Over The Past Six Months, Network Evening News Shows Have Completely Ignored The TPP. A Media Matters transcript search of CBS Evening News with Scott Pelly, ABC’s World News with Diane Sawyer, andNBC Nightly News with Brian Williams from August 1, 2013 through January 31, 2014 found no mention of the Trans-Pacific Partnership. TPP received one mention on PBS’ Newshour, when Doug Paal of the Carnegie Endowment for International Peace argued that approving the TPP would improve relations with Asian nations. During the same six-month period, the three largest cable networks — CNN, MSNBC, Fox News — covered the ongoing negotiations 33 times during their evening programming. The overwhelming majority of these mentions (32) originated on MSNBC and aired during The Ed Show.
A diverse network of organizations opposing Fast Track legislation announced they are extending their 10 days of activism following massive and widespread public action. Since its inception on January 22nd, more than 100 new groups have joined the effort at StopFastTrack.com, including Coalition for a Prosperous America, Ben & Jerry’s, Free Software Foundation, SumOfUs, Democracy for America, Friends of the Earth, Namecheap, and CREDO — adding to an already impressive, and unlikely, list of groups like reddit, Sierra Club, AFL-CIO, MoveOn, LabelGMOs, and Fight for the Future. The social-media-fueled campaign has been embraced by more than 120 organizations and coincided with more than 50 rallies and teach-ins across the U.S., Canada and Mexico last week alone. Nearly 600,000 people have signed petitions or sent emails to lawmakers, and members of Congress have already received more than 40,000 phone calls from constituents who oppose Fast Track. A simultaneous social media push known as a Thunderclap reached 5.4 million users.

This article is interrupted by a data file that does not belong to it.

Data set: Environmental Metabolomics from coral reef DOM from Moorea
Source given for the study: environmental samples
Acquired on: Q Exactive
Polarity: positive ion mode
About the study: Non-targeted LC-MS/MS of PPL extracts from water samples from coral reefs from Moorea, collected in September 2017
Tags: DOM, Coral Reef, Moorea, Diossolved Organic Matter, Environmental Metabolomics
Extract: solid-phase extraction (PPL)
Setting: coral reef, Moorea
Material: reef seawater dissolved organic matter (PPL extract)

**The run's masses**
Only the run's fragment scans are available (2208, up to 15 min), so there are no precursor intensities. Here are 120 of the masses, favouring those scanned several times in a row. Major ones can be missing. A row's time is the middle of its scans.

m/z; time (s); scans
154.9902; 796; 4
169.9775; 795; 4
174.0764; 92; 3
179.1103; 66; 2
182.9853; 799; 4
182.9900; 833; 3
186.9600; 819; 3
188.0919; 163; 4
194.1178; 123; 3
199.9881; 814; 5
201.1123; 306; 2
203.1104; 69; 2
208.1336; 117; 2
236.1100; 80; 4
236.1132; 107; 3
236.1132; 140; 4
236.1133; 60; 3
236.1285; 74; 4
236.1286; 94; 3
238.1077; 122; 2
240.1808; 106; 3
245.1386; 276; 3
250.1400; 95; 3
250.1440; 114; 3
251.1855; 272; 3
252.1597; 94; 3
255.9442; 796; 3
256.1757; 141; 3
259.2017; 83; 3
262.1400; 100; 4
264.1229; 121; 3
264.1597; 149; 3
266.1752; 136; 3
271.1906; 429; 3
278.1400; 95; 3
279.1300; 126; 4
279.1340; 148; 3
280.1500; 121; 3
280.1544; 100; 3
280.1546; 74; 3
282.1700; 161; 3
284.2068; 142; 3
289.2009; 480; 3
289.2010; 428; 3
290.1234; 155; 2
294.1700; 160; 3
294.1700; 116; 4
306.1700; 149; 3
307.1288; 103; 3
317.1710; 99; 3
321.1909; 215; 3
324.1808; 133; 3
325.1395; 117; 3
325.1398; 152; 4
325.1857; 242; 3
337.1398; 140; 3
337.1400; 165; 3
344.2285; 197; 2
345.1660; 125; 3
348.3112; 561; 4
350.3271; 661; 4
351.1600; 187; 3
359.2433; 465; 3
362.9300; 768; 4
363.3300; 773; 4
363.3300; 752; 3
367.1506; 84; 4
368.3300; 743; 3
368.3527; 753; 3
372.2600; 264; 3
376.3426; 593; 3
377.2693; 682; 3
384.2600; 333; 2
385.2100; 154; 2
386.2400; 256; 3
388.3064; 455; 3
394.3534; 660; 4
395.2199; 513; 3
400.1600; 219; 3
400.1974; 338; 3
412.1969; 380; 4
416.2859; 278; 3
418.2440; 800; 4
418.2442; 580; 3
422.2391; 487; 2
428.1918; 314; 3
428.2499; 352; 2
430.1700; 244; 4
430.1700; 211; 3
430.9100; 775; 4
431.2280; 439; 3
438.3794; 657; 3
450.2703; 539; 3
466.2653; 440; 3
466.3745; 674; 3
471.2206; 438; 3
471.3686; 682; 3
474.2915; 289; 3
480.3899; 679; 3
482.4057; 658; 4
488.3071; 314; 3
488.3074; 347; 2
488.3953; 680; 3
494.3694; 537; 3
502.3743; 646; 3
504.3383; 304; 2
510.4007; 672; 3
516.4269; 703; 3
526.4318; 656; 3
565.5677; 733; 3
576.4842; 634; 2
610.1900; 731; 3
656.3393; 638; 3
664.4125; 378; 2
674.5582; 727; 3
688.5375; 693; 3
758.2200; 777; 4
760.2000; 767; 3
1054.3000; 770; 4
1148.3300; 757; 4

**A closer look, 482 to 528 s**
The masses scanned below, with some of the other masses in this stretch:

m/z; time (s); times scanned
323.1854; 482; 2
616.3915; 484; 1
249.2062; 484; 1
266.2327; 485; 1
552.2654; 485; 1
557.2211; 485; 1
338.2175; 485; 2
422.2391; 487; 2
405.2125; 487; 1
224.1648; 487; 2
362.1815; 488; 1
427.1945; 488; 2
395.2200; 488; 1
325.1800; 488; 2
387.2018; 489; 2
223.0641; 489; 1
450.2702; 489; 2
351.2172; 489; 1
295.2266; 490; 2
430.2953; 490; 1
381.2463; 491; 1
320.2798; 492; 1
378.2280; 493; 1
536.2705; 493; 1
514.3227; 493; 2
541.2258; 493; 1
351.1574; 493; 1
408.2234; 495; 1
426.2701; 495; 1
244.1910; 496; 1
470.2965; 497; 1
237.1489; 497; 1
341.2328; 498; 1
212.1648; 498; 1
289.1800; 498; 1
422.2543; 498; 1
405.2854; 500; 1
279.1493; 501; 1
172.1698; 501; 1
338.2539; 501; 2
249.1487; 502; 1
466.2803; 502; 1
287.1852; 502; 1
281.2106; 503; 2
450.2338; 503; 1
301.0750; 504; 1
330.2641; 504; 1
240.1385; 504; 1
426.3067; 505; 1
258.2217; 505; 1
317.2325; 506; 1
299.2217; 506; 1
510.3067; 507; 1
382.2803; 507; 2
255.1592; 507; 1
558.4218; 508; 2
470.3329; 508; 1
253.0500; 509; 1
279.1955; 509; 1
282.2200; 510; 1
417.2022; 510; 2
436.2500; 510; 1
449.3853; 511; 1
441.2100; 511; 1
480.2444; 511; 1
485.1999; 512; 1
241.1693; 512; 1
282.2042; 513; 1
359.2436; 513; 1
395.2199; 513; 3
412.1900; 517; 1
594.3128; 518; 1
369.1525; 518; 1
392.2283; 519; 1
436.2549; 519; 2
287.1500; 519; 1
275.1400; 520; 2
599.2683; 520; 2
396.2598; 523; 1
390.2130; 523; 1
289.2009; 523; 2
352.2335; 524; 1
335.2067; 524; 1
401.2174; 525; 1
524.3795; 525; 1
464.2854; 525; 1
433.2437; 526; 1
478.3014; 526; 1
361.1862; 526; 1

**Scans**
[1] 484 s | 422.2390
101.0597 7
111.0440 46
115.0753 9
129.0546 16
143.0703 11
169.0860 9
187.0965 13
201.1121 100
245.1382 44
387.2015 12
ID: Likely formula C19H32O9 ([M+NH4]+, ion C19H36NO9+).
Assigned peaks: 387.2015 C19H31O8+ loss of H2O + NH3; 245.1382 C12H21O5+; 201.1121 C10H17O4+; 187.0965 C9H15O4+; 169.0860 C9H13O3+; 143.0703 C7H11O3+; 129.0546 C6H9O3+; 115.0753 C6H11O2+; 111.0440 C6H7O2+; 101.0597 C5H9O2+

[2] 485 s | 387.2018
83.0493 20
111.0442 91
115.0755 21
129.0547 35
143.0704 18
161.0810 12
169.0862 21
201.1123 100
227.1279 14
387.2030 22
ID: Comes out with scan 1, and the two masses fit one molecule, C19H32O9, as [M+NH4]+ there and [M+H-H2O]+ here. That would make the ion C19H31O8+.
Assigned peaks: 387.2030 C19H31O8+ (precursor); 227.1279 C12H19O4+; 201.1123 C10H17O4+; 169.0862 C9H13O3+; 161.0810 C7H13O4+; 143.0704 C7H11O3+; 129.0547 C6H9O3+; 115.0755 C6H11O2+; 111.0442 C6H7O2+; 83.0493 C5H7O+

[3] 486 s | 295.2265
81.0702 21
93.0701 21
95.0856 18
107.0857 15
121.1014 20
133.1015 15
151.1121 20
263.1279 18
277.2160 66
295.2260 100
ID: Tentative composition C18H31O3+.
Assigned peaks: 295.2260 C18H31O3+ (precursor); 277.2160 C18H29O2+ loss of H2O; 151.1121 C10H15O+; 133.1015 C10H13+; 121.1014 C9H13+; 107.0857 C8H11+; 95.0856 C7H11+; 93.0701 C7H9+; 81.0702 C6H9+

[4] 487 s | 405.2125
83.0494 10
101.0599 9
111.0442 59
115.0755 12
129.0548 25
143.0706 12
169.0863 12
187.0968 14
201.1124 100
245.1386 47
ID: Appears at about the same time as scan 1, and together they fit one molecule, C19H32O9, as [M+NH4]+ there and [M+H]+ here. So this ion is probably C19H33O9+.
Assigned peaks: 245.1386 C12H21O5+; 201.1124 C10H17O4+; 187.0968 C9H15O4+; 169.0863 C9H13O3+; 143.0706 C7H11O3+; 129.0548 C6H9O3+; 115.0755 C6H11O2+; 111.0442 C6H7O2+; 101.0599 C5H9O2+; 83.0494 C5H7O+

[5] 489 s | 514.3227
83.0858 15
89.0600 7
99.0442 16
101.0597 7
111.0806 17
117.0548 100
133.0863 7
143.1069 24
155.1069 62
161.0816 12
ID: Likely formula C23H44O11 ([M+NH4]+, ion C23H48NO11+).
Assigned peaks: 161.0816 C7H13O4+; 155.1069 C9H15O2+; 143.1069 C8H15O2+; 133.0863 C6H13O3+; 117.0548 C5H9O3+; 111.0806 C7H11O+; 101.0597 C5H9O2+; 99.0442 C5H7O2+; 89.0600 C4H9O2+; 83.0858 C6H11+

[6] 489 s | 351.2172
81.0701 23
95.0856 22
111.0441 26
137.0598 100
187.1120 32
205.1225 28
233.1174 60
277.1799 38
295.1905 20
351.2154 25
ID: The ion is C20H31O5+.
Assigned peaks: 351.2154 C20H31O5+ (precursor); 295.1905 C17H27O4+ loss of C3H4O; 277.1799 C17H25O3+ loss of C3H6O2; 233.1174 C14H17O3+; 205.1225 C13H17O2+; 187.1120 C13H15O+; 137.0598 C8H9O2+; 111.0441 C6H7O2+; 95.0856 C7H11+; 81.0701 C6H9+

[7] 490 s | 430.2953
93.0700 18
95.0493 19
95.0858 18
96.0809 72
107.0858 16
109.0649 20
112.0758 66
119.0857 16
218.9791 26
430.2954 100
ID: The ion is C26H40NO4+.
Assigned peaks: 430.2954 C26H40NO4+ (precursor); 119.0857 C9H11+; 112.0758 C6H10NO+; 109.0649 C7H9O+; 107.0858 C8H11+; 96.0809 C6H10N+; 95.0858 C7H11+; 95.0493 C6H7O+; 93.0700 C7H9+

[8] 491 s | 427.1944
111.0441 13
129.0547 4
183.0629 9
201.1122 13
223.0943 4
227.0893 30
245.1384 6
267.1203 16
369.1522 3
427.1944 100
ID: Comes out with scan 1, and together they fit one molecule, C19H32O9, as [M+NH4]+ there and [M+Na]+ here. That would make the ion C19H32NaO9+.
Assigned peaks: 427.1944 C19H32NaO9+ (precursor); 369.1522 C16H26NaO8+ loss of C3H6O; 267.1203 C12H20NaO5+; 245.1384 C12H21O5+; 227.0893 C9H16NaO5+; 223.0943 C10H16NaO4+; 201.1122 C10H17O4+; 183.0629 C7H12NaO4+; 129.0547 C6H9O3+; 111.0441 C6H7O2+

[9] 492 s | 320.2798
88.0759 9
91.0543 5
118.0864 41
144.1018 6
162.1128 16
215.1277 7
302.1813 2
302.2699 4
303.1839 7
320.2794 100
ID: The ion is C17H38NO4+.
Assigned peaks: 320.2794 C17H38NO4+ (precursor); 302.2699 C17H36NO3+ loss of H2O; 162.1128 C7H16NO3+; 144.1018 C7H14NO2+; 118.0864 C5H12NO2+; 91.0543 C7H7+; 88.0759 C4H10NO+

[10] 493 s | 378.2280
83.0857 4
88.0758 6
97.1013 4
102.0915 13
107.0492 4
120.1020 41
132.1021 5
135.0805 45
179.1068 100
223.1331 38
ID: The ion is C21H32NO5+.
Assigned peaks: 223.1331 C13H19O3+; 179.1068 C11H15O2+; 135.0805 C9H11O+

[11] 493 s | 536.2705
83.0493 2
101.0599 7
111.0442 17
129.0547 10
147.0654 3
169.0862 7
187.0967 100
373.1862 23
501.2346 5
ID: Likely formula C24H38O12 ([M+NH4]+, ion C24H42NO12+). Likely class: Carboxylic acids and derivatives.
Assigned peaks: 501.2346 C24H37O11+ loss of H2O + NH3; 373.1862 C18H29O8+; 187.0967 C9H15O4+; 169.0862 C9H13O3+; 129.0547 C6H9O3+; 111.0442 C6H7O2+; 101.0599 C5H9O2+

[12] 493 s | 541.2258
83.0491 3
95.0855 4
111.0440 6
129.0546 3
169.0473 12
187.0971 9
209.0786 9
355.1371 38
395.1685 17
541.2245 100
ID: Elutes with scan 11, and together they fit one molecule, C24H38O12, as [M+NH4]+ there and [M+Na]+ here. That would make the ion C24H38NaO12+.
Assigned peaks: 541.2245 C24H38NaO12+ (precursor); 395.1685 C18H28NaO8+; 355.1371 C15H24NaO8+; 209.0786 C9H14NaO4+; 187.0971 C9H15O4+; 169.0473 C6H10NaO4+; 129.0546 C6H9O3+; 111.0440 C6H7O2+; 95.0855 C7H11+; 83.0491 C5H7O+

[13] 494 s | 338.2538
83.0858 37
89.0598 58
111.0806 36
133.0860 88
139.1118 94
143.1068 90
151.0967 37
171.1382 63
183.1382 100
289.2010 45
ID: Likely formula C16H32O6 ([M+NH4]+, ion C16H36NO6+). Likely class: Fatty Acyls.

An interview with Kevin Zeese, organizer with Flush the TPP and Popular Resistance.
It has been 20 years since NAFTA, (North American free Trade agreement) went into effect with the promise of more equality, more jobs, and a better, more prosperous and peaceful world for all of us. Given that NAFTA has contributed to a world that is a negative image of what was sold to us, it is no surprise that the global elite and the Obama administration have been negotiating the Trans-Pacific Partnership in secret.